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Now Mrs. Willey, like a sensible woman, as many persons will think, had no objection to her son Edwin taking a special interest in an agreeable young lady that he chanced to see, although he was yet only a boy. She thought that the best way to prevent the instinct of attraction between the two sexes, which manifests itself at such an early age, from leading to mischief and injury, was not to ignore it, or attempt to ridicule it or frown it down, but to recognize it at once as a legitimate source of pleasure to young people, and to take it under her protection, as it were, and thus make herself the confidante of her children in this as in all other things. There are so many different opinions among parents in respect to this subject, or rather the practice of very excellent people varies so much, that I will not attempt to decide how far she may have been right in her view of the subject. I only explain what her ideas were, and relate how they led her to act.

Instead of reproving Edwin for the interest he seemed to take in the stranger, or speaking of it in a manner to make him feel that there was anything wrong, or anything to be ashamed of in feeling this interest in a young and beautiful girl, and so leading him to conceal his thoughts from her on future occasions, she said, in reply to his remark that she herself would have felt an interest in her if she had seen her,that she had no doubt at all that she should have done so.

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"And, at any rate," she added, "you do perfectly right to take an interest in her, and to be willing to help her, if there is anything that we can do for her."

"Let us send to her room and ask," said Edwin, eagerly. "Or let me go myself. I can go and say that you heard that she and her brother were travelling alone, and you wished to know if there is anything you can do for her.”

"Let me think a moment," said Mrs. Willey. Then, after a few moments' consideration, she added,

"I think that before we go to make a call upon the young lady, it will be best for us to send word to her, to inquire whether it would be agreeable to her to receive us. Ring the bell for Pedro to come again."

So Edwin rang the bell, and when Pedro appeared, Mrs. Willey asked him if the vetturino of the two young persons was in the public room below. Pedro said he was.

"Ask him," said Mrs. Willey, "to go to the young lady's room, and tell her that Mrs. Willey and her family from New York are in the hotel, and if agreeable to them, she and her son will call and see her."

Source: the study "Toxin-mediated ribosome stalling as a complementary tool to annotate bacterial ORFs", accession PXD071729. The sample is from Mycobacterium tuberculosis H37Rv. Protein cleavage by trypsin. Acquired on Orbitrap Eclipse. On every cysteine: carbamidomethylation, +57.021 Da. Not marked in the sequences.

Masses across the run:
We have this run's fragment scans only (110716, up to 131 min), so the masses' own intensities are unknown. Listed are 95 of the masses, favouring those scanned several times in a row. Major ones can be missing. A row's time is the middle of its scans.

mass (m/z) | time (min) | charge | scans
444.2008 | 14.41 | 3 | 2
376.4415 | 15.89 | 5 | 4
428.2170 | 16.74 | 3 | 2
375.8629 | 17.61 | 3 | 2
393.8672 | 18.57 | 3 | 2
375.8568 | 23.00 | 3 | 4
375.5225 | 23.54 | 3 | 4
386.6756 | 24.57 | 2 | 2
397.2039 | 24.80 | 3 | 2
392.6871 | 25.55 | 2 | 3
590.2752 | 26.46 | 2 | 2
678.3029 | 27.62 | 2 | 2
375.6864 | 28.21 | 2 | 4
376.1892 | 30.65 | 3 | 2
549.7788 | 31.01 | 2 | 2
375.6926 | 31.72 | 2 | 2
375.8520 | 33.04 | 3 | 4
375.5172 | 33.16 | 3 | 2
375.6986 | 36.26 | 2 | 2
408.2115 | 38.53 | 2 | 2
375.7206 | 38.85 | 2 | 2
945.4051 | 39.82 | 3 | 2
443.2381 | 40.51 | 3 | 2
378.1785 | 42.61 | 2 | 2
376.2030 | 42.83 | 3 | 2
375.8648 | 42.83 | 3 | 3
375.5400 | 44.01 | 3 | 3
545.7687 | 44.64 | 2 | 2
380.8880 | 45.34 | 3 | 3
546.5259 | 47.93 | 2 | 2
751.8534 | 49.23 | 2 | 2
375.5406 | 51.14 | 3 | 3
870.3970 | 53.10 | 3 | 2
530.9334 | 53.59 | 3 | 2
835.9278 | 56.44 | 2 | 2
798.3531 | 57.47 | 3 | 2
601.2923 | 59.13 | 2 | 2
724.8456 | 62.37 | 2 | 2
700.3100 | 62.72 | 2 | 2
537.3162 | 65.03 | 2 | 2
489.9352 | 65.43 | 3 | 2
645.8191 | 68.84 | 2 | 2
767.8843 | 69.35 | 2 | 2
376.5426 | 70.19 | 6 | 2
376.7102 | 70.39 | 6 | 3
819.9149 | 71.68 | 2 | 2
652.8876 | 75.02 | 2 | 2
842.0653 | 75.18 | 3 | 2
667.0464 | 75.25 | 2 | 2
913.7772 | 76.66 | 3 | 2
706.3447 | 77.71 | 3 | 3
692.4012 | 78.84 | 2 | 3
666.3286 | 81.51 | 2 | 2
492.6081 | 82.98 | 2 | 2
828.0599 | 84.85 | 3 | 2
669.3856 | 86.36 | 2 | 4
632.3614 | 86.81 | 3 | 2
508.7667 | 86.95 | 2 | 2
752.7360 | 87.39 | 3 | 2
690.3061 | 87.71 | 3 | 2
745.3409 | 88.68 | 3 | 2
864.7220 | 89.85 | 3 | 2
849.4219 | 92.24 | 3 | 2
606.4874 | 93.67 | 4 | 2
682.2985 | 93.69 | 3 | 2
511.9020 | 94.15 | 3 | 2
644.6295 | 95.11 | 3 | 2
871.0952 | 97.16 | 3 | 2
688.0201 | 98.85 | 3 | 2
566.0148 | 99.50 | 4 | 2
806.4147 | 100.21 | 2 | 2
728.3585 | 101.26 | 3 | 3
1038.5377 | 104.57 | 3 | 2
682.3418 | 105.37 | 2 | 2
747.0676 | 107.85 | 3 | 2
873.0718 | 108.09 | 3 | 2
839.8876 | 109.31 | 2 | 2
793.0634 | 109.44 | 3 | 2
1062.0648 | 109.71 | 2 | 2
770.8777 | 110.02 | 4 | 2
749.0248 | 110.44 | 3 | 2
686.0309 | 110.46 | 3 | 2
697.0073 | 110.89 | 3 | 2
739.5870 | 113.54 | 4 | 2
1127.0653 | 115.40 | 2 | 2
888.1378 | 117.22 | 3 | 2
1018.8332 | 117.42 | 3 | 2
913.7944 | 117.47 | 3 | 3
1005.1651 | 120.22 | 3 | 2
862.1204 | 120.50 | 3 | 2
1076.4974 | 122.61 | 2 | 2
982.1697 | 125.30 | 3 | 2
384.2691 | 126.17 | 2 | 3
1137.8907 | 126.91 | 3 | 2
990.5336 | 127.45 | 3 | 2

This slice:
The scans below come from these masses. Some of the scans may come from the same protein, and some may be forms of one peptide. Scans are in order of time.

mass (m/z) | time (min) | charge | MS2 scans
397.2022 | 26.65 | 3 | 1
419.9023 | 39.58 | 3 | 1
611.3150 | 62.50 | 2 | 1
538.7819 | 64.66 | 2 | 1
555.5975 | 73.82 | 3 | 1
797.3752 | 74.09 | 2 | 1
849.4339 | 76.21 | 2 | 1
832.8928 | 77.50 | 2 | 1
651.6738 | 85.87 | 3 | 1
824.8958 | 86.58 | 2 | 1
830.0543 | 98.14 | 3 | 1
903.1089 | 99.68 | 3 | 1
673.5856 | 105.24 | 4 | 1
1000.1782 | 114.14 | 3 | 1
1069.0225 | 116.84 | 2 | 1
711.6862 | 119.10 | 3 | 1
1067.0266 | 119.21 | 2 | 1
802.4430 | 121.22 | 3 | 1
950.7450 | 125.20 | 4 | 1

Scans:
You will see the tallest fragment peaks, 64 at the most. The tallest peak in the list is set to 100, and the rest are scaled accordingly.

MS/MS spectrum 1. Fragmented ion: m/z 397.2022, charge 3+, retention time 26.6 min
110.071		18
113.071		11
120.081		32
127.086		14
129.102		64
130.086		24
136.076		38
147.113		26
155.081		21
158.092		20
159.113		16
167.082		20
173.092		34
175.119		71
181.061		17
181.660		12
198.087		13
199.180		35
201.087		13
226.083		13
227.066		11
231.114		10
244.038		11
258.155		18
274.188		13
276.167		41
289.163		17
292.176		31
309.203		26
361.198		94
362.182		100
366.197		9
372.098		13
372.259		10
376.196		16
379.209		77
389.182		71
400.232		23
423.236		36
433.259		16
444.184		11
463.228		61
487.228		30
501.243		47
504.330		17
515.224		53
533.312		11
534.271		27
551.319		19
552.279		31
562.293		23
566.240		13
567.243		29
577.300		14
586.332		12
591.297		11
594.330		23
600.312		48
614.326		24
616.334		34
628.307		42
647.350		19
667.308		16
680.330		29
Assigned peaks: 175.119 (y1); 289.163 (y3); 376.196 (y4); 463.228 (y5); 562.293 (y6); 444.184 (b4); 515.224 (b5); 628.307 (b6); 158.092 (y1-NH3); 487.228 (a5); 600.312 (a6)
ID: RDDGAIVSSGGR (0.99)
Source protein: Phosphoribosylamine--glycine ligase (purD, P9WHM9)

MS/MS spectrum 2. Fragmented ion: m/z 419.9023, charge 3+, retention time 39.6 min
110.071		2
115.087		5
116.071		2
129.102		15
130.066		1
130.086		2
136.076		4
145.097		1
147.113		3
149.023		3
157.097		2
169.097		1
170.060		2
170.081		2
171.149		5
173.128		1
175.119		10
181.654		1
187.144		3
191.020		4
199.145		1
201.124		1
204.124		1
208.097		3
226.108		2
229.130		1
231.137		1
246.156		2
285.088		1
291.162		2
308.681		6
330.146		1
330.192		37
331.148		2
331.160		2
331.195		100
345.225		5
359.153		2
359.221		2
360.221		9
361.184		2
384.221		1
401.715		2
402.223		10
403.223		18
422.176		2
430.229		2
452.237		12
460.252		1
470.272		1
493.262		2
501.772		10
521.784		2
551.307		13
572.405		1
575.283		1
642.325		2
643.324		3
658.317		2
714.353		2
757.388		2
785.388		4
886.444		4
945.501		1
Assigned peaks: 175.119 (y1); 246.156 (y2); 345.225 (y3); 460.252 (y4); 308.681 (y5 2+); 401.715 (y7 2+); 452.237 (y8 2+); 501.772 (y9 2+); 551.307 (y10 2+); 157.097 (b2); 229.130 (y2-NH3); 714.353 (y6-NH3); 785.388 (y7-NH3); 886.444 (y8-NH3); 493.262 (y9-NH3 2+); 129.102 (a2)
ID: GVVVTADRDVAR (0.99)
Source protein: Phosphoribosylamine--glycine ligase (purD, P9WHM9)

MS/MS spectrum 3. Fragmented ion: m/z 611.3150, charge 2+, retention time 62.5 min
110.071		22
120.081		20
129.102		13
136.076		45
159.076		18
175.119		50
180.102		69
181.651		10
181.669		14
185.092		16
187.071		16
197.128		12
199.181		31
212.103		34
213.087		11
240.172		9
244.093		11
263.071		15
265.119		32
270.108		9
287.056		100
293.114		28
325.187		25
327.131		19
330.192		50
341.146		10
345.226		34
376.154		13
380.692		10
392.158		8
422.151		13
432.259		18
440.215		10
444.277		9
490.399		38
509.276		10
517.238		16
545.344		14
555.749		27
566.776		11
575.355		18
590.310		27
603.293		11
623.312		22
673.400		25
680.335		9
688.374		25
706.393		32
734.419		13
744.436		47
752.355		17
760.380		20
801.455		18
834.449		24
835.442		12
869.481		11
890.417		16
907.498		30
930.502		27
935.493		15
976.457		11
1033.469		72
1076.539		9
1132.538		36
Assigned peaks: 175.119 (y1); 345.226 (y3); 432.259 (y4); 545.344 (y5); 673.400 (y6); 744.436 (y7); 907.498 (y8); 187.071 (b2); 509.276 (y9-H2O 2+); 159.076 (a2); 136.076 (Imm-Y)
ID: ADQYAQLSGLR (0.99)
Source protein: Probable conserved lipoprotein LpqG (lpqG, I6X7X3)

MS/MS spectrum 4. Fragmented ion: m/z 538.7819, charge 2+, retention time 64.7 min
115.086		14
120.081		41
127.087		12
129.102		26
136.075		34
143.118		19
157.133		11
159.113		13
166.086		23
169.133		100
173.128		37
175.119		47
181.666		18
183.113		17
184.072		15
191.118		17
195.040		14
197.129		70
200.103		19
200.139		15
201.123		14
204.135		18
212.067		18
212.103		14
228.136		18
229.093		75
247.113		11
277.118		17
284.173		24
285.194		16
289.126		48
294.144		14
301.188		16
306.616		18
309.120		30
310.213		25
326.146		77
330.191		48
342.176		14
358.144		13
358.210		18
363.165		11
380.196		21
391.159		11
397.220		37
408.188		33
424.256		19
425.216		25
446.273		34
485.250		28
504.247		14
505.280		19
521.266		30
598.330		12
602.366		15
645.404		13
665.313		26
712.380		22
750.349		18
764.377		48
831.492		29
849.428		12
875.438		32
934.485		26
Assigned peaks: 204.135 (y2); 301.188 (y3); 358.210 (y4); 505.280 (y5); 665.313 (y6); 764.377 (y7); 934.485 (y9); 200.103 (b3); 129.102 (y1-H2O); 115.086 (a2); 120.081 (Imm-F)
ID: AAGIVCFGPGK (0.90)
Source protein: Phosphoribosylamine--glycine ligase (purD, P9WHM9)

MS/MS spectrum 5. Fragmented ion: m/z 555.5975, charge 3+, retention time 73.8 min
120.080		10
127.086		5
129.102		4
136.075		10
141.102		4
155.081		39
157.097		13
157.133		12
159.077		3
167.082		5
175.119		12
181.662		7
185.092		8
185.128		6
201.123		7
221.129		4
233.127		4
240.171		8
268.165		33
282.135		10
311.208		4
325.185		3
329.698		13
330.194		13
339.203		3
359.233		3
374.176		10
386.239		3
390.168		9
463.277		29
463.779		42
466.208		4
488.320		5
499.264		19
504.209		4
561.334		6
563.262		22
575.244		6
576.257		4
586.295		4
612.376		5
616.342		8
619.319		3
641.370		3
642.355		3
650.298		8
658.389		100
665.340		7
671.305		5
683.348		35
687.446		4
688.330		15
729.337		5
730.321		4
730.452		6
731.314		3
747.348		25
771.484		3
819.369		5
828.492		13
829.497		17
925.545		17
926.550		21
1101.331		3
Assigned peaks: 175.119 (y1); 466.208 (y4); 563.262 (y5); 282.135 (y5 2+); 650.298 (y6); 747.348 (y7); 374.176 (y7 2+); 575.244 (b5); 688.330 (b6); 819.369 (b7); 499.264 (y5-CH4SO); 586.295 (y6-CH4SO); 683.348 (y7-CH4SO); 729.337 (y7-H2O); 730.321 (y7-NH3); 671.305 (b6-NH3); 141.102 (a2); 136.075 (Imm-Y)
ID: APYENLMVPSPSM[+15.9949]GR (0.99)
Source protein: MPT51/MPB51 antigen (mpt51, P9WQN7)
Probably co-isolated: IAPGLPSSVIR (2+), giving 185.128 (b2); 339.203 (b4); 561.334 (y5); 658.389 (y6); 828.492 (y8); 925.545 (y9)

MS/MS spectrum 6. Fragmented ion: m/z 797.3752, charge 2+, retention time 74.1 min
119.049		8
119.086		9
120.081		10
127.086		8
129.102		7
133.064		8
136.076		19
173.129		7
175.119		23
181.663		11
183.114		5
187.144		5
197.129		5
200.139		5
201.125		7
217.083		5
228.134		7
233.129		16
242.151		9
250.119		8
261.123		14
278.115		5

"Me too!" said Willie, eagerly. Willie had been listening quietly, but very attentively, to all these proceedings.

"Me too?" repeated Mrs. Willey; "why, Willie, it is time you were in bed. But, on the whole, you may go with us. So tell them that Mrs. Willey and her children will call and see them in their room, if that will be agreeable. Here is my card to give them."

So Mrs. Willey took out a card from her cardcase, and handed it to Pedro, who immediately disappeared.

In a few minutes he returned, and said that the vetturino went up to the children's room with the card, and found that they had both gone to bed. But he would deliver the message in the morning at breakfast, the vetturino said, and he had no doubt that they would be very glad to see Mrs. Willey.

"Gone to bed ?" repeated Mrs. Willey. "They are sensible children; and you ought to have been in bed, too, Willie, long ago, as I told you. Ask Rosetta to come up, Pedro, and put Miss Willie to bed."

So Rosetta, the chambermaid of the inn, came up, and led Willie away into an adjoining bedroom to put her to bed.

"You can talk to Rosetta as much as you please, Willey, while she is undressing you," said Mrs. Willey; "but you must not ask her any questions, or if you do, you must not expect her to answer them, for she can not speak English herself.

Rosetta was a very pretty girl, with dark hair and large Italian eyes, and a face beaming with intelligence and love. When she put out her hand to lead Willie away, she looked upon her with so sweet a smile, although she did not speak, that Willie made no objection to going with her. All the time that Rosetta was undressing her, Willie continued talking to her, having taken what her mother had said in its most restricted sense, and not at all imagining that Rosetta was unable to understand English, as well as unable to speak it.

"What is the reason you can't speak, Rosetta ?" said she. "You look as if you could

speak, I am sure. I wish you could speak, and then you could tell me about the two children, that are travelling all by themselves. I think the boy is a very pretty boy. He is going to have a message to-morrow morning for us to go and see them. I know he will like to have us come and see him, for he asked me once already —when I was standing in the entry. But I did not dare to go. What do you suppose the reason is that they are travelling alone? Tell me, Rosetta, what you think?

"Oh, I forgot. I must not ask you any questions. But I wish I knew how they happen to be travelling without their father and mother. I think their father and mother must be dead. Perhaps the robbers killed them somewhere on the road."

Thus Willie talked on, encouraged by Rosetta's kind looks, which were so full of meaning that Willie thought she understood what she said, though she did not reply.

The next morning, just as Florence and John were finishing their breakfast, Pacifico came in with the message from Pedro. Florence said at once she should be very happy to see Mrs. Willey, and in a few minutes Mrs. Willey and her two children came in.

Florence felt, at first, a little timid at the idea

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